Could you be a hidden diabetic?
During ancient times, physicians waited to see if flies were attracted to the patient's urine or tasted it to determine if sugar was present. That crude method could only detect advanced cases of diabetes. By the late 1800's, chemical tests could detect the presence of sugar in urine or measure the amount of sugar in blood. Today, a test of the amount of sugar in a person's blood is routinely done after an overnight fast as part of an annual examination. This routine test will be abnormal if someone is in the later stages of diabetes. However, it may remain perfectly normal for many years, as someone is going down the path to full-blown diabetes. During these earlier stages, (which might be called pre-diabetes, borderline diabetes, or metabolic syndrome) a person with abnormally high blood sugar is still able to bring it down during an overnight fast. During this period, damage is still being done. Instead of waiting until you reach this stage, you should know there are more sensitive tests your health care provider can do. If you are concerned about early stages of diabetes, ask your physician to check these additional tests as part of a routine check-up or health screening. Ask yourself the questions below first. These may be tip-offs to your diabetes risk:
- Do you have any blood-relatives with type 2 diabetes? If so, how many?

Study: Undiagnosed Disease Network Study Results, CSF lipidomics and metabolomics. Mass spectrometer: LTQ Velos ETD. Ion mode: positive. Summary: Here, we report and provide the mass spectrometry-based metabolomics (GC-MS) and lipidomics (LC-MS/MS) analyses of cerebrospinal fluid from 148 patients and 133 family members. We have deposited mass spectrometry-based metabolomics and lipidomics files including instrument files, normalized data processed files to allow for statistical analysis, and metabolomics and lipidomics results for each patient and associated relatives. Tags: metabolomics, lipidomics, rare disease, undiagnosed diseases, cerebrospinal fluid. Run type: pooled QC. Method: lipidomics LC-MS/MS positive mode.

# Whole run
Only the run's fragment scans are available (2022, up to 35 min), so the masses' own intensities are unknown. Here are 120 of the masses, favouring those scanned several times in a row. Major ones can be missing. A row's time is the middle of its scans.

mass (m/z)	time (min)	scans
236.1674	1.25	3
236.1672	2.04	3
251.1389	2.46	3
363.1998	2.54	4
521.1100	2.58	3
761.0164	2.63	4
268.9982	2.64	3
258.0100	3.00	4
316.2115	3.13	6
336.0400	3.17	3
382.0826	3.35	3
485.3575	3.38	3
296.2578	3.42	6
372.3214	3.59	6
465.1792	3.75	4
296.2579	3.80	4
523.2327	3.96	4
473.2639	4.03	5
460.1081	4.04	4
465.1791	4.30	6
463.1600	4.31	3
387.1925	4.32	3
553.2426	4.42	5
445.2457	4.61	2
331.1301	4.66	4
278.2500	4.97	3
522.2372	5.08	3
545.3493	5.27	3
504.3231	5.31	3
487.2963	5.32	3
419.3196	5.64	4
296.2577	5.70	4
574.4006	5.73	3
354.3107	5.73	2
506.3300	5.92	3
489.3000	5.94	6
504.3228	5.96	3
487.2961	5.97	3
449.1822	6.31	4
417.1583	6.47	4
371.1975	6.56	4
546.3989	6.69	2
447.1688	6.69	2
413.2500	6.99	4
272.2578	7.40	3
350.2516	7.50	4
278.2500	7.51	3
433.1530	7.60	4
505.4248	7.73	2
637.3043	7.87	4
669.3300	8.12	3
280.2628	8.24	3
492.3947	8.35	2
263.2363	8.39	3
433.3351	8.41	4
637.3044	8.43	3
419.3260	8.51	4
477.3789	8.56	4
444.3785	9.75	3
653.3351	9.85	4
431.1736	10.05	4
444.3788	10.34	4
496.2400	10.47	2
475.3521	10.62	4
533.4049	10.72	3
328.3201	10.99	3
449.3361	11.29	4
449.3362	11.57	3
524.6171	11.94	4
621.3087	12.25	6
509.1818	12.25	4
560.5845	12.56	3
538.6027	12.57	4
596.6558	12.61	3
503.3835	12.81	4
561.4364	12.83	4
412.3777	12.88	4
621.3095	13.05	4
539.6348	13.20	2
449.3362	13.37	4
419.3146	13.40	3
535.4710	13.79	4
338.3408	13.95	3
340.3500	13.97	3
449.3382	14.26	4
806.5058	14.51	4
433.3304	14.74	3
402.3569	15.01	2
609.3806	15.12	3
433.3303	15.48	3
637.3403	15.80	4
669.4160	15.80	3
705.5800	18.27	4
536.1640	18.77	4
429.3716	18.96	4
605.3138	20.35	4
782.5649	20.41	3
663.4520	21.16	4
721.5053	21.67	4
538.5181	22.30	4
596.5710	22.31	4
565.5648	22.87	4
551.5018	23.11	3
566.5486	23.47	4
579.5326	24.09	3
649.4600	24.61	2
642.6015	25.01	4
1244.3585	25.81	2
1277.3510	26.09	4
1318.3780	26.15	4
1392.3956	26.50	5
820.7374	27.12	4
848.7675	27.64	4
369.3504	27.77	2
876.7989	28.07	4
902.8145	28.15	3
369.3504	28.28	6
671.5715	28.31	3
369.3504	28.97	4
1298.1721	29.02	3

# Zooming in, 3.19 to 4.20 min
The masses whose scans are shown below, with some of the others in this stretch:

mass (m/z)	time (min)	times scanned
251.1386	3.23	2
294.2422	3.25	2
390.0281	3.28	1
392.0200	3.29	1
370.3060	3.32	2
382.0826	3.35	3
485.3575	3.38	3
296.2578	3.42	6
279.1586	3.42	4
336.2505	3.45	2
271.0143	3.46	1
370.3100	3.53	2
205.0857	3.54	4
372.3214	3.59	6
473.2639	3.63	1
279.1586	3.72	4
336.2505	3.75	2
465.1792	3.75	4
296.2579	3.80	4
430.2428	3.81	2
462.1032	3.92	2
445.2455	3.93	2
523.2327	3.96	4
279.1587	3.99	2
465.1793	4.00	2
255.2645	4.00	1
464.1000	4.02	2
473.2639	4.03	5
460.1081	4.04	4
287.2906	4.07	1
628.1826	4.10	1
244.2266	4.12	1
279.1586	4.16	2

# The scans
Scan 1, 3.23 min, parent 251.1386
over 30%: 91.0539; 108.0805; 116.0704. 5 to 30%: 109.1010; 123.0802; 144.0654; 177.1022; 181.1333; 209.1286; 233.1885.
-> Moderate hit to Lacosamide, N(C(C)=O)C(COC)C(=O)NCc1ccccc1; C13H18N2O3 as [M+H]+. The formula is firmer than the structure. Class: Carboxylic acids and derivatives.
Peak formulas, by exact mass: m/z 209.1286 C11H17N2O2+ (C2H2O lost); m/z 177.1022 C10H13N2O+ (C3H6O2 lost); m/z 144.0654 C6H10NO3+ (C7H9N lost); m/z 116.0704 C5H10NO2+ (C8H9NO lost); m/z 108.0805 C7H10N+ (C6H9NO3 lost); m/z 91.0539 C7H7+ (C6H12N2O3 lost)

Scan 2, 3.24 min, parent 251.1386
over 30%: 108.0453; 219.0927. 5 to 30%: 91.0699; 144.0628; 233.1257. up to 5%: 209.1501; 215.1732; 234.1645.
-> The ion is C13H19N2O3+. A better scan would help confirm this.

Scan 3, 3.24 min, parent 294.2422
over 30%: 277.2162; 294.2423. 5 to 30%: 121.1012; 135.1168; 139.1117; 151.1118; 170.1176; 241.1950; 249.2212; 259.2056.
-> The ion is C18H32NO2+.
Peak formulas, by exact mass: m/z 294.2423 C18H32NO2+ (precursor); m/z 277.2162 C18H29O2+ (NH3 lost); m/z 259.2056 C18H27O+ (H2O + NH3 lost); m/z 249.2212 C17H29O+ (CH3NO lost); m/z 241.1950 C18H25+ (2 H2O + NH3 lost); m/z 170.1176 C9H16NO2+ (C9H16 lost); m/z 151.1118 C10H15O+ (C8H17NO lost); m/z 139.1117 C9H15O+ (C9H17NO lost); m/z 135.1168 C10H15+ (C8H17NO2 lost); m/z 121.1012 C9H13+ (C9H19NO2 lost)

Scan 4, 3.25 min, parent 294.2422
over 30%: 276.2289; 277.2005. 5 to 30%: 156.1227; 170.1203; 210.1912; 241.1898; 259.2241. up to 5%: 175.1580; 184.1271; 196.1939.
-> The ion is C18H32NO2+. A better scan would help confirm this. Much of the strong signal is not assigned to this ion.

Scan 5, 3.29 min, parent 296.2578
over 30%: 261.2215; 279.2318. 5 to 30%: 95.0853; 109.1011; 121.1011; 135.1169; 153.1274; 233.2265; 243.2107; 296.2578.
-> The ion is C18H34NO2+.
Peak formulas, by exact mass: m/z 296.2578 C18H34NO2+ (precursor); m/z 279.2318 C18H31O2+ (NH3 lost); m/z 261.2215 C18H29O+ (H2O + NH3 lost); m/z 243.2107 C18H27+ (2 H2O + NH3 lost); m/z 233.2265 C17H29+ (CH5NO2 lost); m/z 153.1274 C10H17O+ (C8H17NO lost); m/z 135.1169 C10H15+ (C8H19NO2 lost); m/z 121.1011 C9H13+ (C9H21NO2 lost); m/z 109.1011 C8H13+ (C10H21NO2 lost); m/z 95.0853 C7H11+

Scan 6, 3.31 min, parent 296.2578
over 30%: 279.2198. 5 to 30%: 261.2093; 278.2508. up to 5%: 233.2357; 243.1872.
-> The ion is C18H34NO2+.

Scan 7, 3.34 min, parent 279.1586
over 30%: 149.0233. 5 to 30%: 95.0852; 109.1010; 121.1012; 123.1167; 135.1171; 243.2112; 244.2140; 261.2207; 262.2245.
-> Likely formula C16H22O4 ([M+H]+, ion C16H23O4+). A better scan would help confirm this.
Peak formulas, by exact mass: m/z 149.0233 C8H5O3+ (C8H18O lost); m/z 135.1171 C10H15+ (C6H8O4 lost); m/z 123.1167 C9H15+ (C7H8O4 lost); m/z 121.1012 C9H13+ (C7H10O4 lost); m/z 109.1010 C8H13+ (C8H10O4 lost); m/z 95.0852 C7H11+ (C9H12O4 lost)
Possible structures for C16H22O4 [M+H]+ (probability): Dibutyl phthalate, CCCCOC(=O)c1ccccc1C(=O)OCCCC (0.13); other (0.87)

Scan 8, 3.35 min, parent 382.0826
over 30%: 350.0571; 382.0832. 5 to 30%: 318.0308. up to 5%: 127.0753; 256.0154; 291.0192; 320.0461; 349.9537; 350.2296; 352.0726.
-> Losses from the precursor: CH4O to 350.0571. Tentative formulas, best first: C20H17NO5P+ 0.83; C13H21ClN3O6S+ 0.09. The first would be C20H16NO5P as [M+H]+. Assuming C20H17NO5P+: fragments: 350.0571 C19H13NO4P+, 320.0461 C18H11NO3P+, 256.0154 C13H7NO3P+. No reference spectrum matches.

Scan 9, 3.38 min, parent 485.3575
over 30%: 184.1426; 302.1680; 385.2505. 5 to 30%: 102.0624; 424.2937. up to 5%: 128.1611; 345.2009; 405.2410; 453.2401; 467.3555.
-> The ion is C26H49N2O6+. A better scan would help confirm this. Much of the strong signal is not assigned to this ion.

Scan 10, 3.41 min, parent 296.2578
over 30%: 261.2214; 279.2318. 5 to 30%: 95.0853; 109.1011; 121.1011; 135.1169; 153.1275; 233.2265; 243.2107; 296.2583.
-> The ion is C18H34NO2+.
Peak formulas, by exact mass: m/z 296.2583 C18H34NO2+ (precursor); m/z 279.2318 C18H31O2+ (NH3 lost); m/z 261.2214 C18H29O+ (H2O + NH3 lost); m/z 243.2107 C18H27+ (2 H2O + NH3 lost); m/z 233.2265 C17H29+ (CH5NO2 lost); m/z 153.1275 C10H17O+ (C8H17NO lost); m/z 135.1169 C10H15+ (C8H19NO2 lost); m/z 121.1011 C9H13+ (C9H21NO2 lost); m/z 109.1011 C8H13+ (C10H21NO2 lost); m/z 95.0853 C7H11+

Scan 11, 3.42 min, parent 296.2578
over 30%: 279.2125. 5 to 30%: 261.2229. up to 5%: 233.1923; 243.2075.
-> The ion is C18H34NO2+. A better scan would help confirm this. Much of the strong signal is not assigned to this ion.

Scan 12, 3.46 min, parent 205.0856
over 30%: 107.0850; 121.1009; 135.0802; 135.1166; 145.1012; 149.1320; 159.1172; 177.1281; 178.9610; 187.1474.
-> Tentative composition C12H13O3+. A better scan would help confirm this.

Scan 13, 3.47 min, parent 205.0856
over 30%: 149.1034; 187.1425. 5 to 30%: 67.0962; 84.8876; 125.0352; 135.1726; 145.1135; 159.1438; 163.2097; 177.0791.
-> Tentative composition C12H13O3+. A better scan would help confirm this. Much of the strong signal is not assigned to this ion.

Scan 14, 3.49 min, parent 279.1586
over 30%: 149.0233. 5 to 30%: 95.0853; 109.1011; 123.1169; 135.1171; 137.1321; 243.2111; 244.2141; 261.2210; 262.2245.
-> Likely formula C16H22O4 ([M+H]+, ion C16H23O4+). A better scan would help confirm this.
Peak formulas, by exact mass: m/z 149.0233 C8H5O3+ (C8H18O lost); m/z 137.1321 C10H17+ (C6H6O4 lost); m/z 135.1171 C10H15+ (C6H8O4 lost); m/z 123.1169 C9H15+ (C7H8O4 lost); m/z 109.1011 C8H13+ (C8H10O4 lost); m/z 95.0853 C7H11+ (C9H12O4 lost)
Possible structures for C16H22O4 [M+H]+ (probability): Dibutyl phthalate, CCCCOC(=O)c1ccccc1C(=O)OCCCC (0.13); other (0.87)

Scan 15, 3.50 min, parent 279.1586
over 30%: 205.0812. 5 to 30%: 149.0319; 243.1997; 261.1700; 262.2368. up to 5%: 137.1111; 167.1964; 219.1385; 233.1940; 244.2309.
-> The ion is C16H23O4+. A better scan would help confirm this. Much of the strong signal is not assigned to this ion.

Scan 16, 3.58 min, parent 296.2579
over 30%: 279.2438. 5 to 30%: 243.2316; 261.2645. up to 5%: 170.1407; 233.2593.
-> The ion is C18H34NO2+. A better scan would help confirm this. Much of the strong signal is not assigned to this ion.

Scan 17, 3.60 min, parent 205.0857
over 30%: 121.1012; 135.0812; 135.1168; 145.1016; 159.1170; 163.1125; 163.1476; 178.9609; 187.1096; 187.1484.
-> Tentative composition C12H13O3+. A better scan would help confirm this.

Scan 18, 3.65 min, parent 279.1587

- Have you ever been told you were pre-diabetic, borderline diabetic, had sugar in your urine, had an elevated blood sugar (even slight) or had the metabolic syndrome?
- Do you notice visual changes that seem to come and go?
- Do you consider yourself overweight or been told you were by a health professional?
- Did you experience gestational diabetes when pregnant?
- Do you experience rapid mood swings, panic attacks, or sudden episodes of anxiety?
- Do you eat when you are upset, to feel better, or do you feel hungry in mid-morning, just hours after breakfast?
- Have you ever been told you had hypoglycemia or think you have experienced episode of low blood sugar?
- Do you take more than one medication for depression?
- Is your waist circumference great than your hip measurement or do you feel that your belly sticks out? Is your waist greater than 31½ to 35 inches in diameter, if you are female?
The range reflects ethnic differences in international standards. Use the smaller number if your are of Asian or Latin American descent.
If you are male, is your waist greater that 35½ to 40 inches? This refers to your actual waist, not the waist size of low-slung pants.
- Are you a woman with irregular periods, facial hair, infertility, or Polycystic Ovary Syndrome?
If you answered yes to any of these you might be at increased risk of developing Type 2 Diabetes or already in it's early stages. Fortunately, your health care provider can order a simple and inexpensive tests. This is called the hemoglobin A1C test or sometimes called the glycoscylated hemoglobin test or simply the A1C. He or she might also add a more complex test called a glucose tolerance test. If either of these tests show abnormal results, you will be able to take action before serious harm occurs.
See our video on the progression of diabetes to learn more about this topic.
Our books and course can show you how to reverse the course of your Type 2 Diabetes or Prediabetes.
This website is provided by Dr. Irving Cohen, a physician who has devoted his career to Preventive Medicine. Its purpose is to educate diabetics and those at risk about the choices available to them.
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